Orchestras of course must not lose their subscribers. These consistent attendees may only want a social event, and if the orchestra changes these subscribers might lose their interest in attending concerts. This is where the importance of a solid education program will reap benefits. The board and the entire orchestra organization must be committed to change and be ready to create change for the betterment of the organization.
Many affluent concert-goers may not want to mix and mingle with people of different races or cultures. They may not like how loud they talk, or the way they dress, or fear that they may talk during the performance. By understanding what the concerns of the community are, orchestras can address each concern and reassure current community members as well as new members that they have nothing to fear. As the orchestra and the audience grows with this new cultural mix, there will be adjustments made, and a better understanding of each others' cultural make-up will hopefully be realized.
Why should orchestras feel a need to create an environment of inclusiveness that may be perceived as artificial? Perhaps the culture they want to include is not interested in being included. If the organization as a whole is committed to creating an inclusive environment, there will be no artificial or pretentious patronizing, and the potential new audience members will sense this and know that they are a viable part of the orchestras' community. Terms such as "outreach" or "underserved" tend to lump the African American audience into the so-called 'ghetto" (also a negative non-inclusive term) mentality and the orchestra leadership need to addressed this in a significant way to minmalize the negative impact that these terms have.
A national survey of American Orchestra staff personnel was conducted to determine what issues were most important in developing plans for the future of the orchestra. Mission definition was rated number 1 and community issues was rated 5th. Many conclusions can be drawn from these results. However, as related to this perspective, the results show that community issues are thought of as separate from the orchestras' mission statement.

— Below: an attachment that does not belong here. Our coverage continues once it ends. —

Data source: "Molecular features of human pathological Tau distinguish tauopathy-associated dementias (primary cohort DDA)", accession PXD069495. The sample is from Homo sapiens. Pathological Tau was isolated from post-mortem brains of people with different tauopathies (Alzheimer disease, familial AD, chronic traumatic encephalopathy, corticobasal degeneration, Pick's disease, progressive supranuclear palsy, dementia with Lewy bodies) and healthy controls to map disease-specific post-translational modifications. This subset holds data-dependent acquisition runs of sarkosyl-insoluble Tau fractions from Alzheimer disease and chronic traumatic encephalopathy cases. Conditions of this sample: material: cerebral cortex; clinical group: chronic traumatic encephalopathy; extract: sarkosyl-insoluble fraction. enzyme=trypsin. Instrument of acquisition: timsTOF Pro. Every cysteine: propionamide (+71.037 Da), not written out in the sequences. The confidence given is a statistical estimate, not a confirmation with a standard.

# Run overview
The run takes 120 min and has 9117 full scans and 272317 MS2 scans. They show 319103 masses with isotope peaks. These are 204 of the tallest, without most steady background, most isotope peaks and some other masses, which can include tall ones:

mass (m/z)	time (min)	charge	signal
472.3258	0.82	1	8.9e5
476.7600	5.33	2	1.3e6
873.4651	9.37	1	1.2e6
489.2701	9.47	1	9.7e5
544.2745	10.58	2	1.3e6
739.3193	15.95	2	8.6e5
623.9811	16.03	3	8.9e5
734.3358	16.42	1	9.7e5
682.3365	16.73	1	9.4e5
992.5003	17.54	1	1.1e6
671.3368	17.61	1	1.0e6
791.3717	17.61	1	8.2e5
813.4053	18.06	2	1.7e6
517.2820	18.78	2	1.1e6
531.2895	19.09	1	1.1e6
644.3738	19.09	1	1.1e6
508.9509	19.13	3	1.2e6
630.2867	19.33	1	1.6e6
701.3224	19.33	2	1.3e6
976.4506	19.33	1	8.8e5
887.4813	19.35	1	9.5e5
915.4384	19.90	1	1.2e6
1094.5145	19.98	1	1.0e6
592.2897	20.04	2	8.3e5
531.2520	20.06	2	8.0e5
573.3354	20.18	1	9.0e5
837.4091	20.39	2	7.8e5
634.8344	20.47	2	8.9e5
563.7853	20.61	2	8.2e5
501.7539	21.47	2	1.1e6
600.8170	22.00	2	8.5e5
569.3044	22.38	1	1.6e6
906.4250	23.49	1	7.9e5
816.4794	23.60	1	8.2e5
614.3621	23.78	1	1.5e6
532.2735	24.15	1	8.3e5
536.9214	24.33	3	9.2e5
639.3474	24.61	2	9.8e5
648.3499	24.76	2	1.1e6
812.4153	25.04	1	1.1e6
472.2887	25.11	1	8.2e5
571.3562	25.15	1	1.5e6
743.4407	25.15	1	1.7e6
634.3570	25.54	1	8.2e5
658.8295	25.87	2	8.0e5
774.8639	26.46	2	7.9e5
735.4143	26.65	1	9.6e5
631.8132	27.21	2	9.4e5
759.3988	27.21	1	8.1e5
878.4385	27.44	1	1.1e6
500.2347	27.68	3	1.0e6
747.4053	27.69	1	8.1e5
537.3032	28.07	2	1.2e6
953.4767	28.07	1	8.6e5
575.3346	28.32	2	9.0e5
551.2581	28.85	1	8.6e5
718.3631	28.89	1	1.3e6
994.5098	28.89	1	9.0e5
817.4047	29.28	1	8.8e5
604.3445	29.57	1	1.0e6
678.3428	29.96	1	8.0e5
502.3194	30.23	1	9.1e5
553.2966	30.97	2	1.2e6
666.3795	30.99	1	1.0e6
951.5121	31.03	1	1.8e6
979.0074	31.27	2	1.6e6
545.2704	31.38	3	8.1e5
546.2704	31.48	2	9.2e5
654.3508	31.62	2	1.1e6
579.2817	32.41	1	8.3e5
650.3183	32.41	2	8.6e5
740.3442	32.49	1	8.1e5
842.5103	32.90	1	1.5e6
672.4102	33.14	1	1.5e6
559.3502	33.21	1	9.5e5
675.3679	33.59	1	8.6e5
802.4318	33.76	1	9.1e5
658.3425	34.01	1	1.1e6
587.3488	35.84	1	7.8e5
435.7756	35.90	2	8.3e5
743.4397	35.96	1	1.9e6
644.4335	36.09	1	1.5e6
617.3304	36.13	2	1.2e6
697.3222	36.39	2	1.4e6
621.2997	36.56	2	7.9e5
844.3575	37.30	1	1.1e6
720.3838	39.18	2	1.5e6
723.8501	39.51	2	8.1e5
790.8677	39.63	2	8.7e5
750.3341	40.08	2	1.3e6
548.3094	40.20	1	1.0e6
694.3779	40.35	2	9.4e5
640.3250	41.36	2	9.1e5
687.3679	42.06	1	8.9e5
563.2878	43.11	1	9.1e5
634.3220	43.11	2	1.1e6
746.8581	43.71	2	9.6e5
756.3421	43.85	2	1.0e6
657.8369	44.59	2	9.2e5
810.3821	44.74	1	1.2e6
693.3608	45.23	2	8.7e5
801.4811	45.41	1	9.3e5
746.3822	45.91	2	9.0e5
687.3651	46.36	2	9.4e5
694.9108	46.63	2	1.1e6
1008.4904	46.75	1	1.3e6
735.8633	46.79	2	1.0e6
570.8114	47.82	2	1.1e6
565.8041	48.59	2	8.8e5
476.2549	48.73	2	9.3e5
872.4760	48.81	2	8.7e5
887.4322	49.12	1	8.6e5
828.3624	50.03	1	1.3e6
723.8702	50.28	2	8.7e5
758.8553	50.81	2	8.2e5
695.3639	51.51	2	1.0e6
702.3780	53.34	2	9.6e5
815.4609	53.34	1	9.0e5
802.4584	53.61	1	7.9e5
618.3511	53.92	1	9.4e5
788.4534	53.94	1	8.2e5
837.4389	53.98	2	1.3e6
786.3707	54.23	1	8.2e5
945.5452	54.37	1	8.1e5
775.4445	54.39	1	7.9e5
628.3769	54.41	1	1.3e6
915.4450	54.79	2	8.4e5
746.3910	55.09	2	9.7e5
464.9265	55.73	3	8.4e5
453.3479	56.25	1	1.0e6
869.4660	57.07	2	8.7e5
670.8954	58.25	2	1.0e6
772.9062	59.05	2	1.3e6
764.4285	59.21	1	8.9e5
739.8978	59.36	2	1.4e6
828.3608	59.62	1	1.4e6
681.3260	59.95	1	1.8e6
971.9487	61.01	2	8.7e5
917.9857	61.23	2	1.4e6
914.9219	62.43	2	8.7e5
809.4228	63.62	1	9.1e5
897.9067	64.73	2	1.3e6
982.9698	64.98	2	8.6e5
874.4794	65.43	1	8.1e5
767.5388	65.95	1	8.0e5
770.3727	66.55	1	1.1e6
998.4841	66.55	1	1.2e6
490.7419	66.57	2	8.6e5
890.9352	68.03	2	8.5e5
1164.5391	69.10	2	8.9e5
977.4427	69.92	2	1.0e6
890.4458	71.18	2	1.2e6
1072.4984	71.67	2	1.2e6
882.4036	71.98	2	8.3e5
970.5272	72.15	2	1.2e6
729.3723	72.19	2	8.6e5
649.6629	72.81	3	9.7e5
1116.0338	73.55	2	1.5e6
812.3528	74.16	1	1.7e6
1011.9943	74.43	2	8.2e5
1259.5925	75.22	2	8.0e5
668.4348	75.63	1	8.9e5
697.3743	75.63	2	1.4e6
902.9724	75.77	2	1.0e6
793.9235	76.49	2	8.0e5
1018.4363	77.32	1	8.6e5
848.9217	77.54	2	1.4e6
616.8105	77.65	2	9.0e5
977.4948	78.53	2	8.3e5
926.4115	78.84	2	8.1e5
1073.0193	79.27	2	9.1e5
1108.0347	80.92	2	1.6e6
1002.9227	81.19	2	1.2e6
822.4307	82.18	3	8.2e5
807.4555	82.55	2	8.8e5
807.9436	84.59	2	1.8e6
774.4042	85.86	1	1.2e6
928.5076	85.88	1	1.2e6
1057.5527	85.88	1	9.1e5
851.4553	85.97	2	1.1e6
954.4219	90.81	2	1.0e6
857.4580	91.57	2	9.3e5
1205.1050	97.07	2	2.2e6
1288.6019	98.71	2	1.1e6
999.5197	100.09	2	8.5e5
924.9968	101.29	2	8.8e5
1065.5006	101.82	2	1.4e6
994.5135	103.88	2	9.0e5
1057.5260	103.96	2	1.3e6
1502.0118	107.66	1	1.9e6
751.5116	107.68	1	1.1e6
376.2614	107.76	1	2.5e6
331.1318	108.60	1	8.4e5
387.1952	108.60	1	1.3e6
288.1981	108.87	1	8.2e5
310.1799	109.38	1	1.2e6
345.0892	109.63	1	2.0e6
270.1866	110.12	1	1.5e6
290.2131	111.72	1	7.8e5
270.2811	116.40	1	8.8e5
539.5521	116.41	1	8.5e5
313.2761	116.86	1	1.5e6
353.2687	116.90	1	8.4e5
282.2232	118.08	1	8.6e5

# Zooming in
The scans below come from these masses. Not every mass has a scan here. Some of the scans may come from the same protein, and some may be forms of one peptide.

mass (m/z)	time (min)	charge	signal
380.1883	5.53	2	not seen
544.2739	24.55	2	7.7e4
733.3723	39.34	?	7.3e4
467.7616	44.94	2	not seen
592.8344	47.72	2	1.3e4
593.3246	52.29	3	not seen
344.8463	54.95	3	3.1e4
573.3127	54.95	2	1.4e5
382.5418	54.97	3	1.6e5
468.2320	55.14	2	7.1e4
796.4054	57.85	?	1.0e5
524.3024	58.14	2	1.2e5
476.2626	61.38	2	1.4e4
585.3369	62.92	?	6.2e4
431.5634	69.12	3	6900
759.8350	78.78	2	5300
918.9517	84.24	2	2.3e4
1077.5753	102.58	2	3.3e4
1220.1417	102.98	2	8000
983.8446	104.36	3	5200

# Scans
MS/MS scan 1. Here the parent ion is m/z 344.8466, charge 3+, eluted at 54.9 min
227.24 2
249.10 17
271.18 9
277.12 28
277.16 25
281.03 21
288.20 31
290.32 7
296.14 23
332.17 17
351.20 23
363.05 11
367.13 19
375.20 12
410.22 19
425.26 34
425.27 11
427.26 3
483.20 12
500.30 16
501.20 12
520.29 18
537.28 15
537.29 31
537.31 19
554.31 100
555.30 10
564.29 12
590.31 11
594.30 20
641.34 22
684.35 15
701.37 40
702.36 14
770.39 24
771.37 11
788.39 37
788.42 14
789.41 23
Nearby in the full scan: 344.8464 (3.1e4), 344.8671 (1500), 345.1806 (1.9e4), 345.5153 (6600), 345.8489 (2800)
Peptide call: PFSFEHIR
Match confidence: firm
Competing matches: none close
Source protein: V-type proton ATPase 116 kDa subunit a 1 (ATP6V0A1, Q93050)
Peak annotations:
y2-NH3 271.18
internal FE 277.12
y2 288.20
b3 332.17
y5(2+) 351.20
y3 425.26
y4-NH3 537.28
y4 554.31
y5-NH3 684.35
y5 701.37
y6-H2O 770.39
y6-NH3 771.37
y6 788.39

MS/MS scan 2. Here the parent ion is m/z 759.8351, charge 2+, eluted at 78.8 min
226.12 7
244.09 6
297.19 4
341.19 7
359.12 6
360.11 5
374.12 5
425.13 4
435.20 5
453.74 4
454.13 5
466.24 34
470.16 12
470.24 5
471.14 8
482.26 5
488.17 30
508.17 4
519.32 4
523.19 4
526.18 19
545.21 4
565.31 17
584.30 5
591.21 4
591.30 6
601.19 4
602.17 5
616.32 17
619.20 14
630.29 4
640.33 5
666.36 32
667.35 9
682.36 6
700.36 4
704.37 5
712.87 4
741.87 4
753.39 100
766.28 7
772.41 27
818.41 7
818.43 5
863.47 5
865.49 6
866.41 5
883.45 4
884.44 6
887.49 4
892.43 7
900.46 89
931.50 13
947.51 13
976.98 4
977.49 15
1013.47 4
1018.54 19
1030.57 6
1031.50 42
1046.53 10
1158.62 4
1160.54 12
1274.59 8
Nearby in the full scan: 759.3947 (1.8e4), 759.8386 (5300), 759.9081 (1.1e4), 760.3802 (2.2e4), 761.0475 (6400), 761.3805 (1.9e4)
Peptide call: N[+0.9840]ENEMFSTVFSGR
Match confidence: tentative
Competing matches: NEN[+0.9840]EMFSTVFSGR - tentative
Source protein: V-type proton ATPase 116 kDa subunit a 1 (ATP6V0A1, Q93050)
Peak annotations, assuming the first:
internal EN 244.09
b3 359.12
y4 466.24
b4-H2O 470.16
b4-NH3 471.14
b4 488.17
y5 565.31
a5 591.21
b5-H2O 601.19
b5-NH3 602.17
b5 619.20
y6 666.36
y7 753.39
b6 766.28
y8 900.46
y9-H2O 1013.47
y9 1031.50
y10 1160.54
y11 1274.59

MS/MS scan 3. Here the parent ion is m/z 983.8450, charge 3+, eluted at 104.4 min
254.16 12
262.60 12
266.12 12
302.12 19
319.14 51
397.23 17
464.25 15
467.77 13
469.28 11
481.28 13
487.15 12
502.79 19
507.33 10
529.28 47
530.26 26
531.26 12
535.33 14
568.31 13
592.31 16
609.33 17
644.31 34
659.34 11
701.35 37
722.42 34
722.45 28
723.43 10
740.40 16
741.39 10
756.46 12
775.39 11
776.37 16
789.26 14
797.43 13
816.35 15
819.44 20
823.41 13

Many times the orchestras' mission statement will include some type of general community educational rhetoric that is hard to define and even harder to implement. To insure an orchestras' concert and social environment perpetuates inclusiveness, the orchestra and its' entire organizational body must commit to making a change. Where does an orchestra start to create this environment? The answer is simple: The organization should draw up a document that becomes a part of their mission statement.
This addendum must be without the broad-based rhectoric that is prevalent in so many mission statements. In this document a timeline will be drawn that will address issues relevant to each specific organization that hampers an environment of inclusiveness, and provide milestones and completion dates for resolving issues or implementing plans. In order to do this the community must have input to this document and support it. The organization must deal with issues that are not dependent on funding.
The issues of inclusiveness must come from their operational budget and be budgeted for each year. This will create an on-going commitment and not the one-shot "clear our guilty conscience" syndrome. A serious program will not succeed when funding "drives the train". If the orchestra does not commit to such a document, they should seriously consider abandoning their community inclusiveness programs. Any thing less than this document is a continuance of politically-correct patronizing.
Abandoning these one-shot efforts will save time, energy and money into programs (many are good individual programs) that will not have a lasting affect on changing the environment at the concert hall. Once inclusiveness plans are implemented, many of the programs that orchestras have in place will pay dividends in better community involvement and continued support from a wider cultural diverse community.
Until orchestras understand and know their cultural communities and then commit to including these cultures into the fabric of the orchestra family, inclusiveness will only be a vision unattainable.